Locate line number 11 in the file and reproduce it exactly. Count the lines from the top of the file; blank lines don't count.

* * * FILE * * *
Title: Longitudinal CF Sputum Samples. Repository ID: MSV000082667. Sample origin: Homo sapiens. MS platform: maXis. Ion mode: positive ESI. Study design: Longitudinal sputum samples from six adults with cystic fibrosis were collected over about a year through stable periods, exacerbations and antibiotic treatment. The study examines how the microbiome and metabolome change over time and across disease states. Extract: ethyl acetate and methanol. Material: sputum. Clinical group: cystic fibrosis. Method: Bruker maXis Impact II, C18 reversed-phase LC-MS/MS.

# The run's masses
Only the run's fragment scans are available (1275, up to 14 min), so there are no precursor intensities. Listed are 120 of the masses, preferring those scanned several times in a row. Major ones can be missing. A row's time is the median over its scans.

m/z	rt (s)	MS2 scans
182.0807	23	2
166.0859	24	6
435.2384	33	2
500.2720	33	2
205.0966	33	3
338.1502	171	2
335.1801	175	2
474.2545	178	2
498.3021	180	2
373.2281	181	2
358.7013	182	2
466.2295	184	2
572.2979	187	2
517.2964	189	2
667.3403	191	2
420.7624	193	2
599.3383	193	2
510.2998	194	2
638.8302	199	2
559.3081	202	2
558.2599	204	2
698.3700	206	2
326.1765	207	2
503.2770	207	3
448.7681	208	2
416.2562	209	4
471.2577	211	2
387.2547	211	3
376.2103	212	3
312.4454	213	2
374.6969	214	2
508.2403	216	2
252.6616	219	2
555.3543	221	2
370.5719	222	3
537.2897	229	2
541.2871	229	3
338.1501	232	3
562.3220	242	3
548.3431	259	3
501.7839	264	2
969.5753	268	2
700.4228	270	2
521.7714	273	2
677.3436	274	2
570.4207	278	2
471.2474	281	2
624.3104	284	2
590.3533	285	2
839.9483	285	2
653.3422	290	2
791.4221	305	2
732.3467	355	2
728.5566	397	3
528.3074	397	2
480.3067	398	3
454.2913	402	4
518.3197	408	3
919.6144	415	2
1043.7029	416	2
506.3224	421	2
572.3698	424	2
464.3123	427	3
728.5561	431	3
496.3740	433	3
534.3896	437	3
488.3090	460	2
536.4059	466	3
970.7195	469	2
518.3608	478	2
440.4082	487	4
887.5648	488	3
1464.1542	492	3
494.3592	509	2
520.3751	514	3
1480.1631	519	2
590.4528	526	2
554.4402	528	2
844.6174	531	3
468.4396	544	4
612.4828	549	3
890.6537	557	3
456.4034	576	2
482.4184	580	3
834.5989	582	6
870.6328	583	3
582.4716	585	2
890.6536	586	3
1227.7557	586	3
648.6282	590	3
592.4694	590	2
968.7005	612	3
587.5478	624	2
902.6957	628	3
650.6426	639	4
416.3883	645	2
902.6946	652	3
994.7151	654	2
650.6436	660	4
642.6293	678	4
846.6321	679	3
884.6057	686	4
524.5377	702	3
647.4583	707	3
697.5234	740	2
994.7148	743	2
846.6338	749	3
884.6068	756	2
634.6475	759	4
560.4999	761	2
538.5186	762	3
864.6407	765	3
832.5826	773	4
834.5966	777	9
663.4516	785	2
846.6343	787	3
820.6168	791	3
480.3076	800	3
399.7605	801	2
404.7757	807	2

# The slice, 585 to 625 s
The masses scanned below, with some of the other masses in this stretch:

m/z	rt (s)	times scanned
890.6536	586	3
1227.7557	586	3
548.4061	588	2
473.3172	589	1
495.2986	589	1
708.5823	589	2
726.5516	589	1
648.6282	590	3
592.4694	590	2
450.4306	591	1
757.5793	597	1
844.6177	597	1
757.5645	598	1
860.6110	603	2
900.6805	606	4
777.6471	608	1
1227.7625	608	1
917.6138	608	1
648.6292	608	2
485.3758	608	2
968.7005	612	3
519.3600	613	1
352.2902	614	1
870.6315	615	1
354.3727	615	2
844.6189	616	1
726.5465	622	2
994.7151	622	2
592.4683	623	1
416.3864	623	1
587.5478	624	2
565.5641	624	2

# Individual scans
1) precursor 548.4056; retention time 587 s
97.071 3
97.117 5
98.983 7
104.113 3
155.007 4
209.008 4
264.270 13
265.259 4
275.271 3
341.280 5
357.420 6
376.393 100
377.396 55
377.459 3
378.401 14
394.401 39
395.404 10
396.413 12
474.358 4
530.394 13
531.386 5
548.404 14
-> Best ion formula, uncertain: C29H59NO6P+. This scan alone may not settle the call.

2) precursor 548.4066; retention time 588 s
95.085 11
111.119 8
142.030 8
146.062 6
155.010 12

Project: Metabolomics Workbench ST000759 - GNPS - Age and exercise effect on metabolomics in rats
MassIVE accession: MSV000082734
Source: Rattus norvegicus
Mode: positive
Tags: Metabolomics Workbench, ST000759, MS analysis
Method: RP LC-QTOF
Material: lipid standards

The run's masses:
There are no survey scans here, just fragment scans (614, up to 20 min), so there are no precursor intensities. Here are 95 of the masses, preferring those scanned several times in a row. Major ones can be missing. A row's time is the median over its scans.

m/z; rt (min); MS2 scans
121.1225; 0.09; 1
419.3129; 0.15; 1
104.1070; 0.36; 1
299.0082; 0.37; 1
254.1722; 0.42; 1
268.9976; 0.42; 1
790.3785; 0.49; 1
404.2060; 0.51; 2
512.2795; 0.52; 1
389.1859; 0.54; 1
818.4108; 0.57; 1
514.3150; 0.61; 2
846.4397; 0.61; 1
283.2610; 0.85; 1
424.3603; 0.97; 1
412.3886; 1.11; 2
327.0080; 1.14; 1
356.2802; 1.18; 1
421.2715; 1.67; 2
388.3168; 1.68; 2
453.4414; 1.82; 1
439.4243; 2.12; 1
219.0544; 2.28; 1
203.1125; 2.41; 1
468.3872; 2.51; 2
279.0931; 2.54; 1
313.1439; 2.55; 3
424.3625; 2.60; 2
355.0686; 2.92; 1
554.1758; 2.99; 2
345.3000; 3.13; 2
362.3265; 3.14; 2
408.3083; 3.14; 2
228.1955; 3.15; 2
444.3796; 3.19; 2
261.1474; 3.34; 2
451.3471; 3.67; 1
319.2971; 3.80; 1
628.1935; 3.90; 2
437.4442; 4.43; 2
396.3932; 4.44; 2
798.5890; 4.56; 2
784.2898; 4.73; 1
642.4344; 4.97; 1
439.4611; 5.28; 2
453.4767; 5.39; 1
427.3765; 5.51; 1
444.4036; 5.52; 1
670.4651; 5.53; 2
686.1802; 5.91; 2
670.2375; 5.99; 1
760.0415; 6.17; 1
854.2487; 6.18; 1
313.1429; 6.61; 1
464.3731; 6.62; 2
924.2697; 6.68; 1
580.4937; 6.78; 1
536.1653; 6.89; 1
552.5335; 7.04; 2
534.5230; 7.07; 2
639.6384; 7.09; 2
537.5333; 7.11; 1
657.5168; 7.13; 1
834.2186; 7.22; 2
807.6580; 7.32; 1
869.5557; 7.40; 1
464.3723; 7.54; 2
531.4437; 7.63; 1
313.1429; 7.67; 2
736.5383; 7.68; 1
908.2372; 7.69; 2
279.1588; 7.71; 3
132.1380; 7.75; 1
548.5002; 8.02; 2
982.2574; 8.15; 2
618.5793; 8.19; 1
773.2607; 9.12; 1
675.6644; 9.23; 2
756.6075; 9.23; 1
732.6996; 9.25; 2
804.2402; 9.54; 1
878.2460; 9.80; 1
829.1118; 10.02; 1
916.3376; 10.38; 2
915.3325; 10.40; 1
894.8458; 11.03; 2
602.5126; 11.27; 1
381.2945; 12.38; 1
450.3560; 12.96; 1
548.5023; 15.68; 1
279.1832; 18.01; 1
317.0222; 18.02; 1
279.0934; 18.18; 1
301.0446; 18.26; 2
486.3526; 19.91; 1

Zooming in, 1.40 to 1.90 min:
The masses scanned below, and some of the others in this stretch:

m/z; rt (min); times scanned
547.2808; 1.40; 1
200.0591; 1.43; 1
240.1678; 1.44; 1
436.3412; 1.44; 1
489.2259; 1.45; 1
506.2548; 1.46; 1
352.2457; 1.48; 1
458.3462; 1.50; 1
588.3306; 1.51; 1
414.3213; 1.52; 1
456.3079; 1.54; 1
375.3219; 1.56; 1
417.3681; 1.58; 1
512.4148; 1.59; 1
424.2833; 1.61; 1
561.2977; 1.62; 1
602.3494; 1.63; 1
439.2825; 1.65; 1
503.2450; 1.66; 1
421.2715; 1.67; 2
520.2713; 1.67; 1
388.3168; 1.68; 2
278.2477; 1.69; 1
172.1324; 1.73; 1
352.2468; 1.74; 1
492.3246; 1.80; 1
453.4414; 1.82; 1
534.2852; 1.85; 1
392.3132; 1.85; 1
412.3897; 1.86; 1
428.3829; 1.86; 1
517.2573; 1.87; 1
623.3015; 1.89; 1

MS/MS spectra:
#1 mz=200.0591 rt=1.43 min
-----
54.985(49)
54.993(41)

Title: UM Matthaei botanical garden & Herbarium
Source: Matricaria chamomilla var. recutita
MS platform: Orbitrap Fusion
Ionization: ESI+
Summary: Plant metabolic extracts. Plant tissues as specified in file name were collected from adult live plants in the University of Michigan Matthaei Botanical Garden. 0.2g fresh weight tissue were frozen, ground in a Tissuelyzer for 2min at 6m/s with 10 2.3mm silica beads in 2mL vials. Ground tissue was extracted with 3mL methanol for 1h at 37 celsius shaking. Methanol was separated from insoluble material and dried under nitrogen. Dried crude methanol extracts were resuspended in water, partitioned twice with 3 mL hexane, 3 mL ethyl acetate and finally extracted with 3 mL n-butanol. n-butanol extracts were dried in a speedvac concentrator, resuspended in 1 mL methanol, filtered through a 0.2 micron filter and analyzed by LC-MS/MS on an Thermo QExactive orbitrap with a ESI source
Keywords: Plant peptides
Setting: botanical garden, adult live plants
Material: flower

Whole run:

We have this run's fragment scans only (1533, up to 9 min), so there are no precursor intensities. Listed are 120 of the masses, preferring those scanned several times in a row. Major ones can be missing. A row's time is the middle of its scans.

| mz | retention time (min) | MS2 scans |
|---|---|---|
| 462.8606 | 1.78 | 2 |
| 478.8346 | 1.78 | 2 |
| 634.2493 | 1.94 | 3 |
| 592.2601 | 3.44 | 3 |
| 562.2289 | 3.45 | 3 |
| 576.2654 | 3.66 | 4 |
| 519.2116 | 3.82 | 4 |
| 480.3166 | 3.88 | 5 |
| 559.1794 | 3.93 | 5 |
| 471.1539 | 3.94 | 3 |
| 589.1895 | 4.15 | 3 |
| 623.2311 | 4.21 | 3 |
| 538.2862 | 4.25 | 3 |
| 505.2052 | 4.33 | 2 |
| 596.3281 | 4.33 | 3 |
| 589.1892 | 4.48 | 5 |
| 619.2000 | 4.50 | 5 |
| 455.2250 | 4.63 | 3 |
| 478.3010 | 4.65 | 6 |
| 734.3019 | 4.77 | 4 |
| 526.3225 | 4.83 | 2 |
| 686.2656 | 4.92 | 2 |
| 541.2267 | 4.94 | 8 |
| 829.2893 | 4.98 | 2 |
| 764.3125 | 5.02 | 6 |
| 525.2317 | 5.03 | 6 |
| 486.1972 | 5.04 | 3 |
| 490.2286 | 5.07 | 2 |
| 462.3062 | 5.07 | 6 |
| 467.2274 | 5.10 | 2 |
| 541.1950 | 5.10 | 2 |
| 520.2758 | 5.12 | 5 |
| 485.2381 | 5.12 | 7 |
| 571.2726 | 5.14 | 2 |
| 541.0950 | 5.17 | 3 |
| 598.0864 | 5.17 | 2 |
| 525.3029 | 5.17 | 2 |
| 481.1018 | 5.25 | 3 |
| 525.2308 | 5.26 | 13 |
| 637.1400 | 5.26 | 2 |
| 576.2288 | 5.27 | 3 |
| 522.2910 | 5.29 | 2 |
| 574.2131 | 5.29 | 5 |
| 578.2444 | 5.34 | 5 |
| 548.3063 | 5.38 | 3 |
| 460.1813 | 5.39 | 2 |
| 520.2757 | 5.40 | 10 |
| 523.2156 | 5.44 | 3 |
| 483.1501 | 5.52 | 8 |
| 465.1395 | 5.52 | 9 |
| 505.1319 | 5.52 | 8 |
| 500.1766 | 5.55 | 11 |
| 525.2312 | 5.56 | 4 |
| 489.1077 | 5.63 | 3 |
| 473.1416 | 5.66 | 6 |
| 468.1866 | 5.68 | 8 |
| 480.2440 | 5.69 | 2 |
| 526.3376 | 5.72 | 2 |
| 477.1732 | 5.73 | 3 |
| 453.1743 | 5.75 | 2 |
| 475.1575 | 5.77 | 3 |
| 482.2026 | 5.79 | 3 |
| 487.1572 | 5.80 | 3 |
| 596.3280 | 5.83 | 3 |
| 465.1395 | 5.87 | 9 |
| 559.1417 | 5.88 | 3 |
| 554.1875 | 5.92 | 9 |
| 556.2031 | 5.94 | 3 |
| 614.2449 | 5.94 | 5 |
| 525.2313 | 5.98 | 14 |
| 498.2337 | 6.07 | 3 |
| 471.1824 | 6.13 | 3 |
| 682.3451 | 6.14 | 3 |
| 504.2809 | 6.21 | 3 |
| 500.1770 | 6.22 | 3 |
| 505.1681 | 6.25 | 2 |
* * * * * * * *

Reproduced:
335.1801	175	2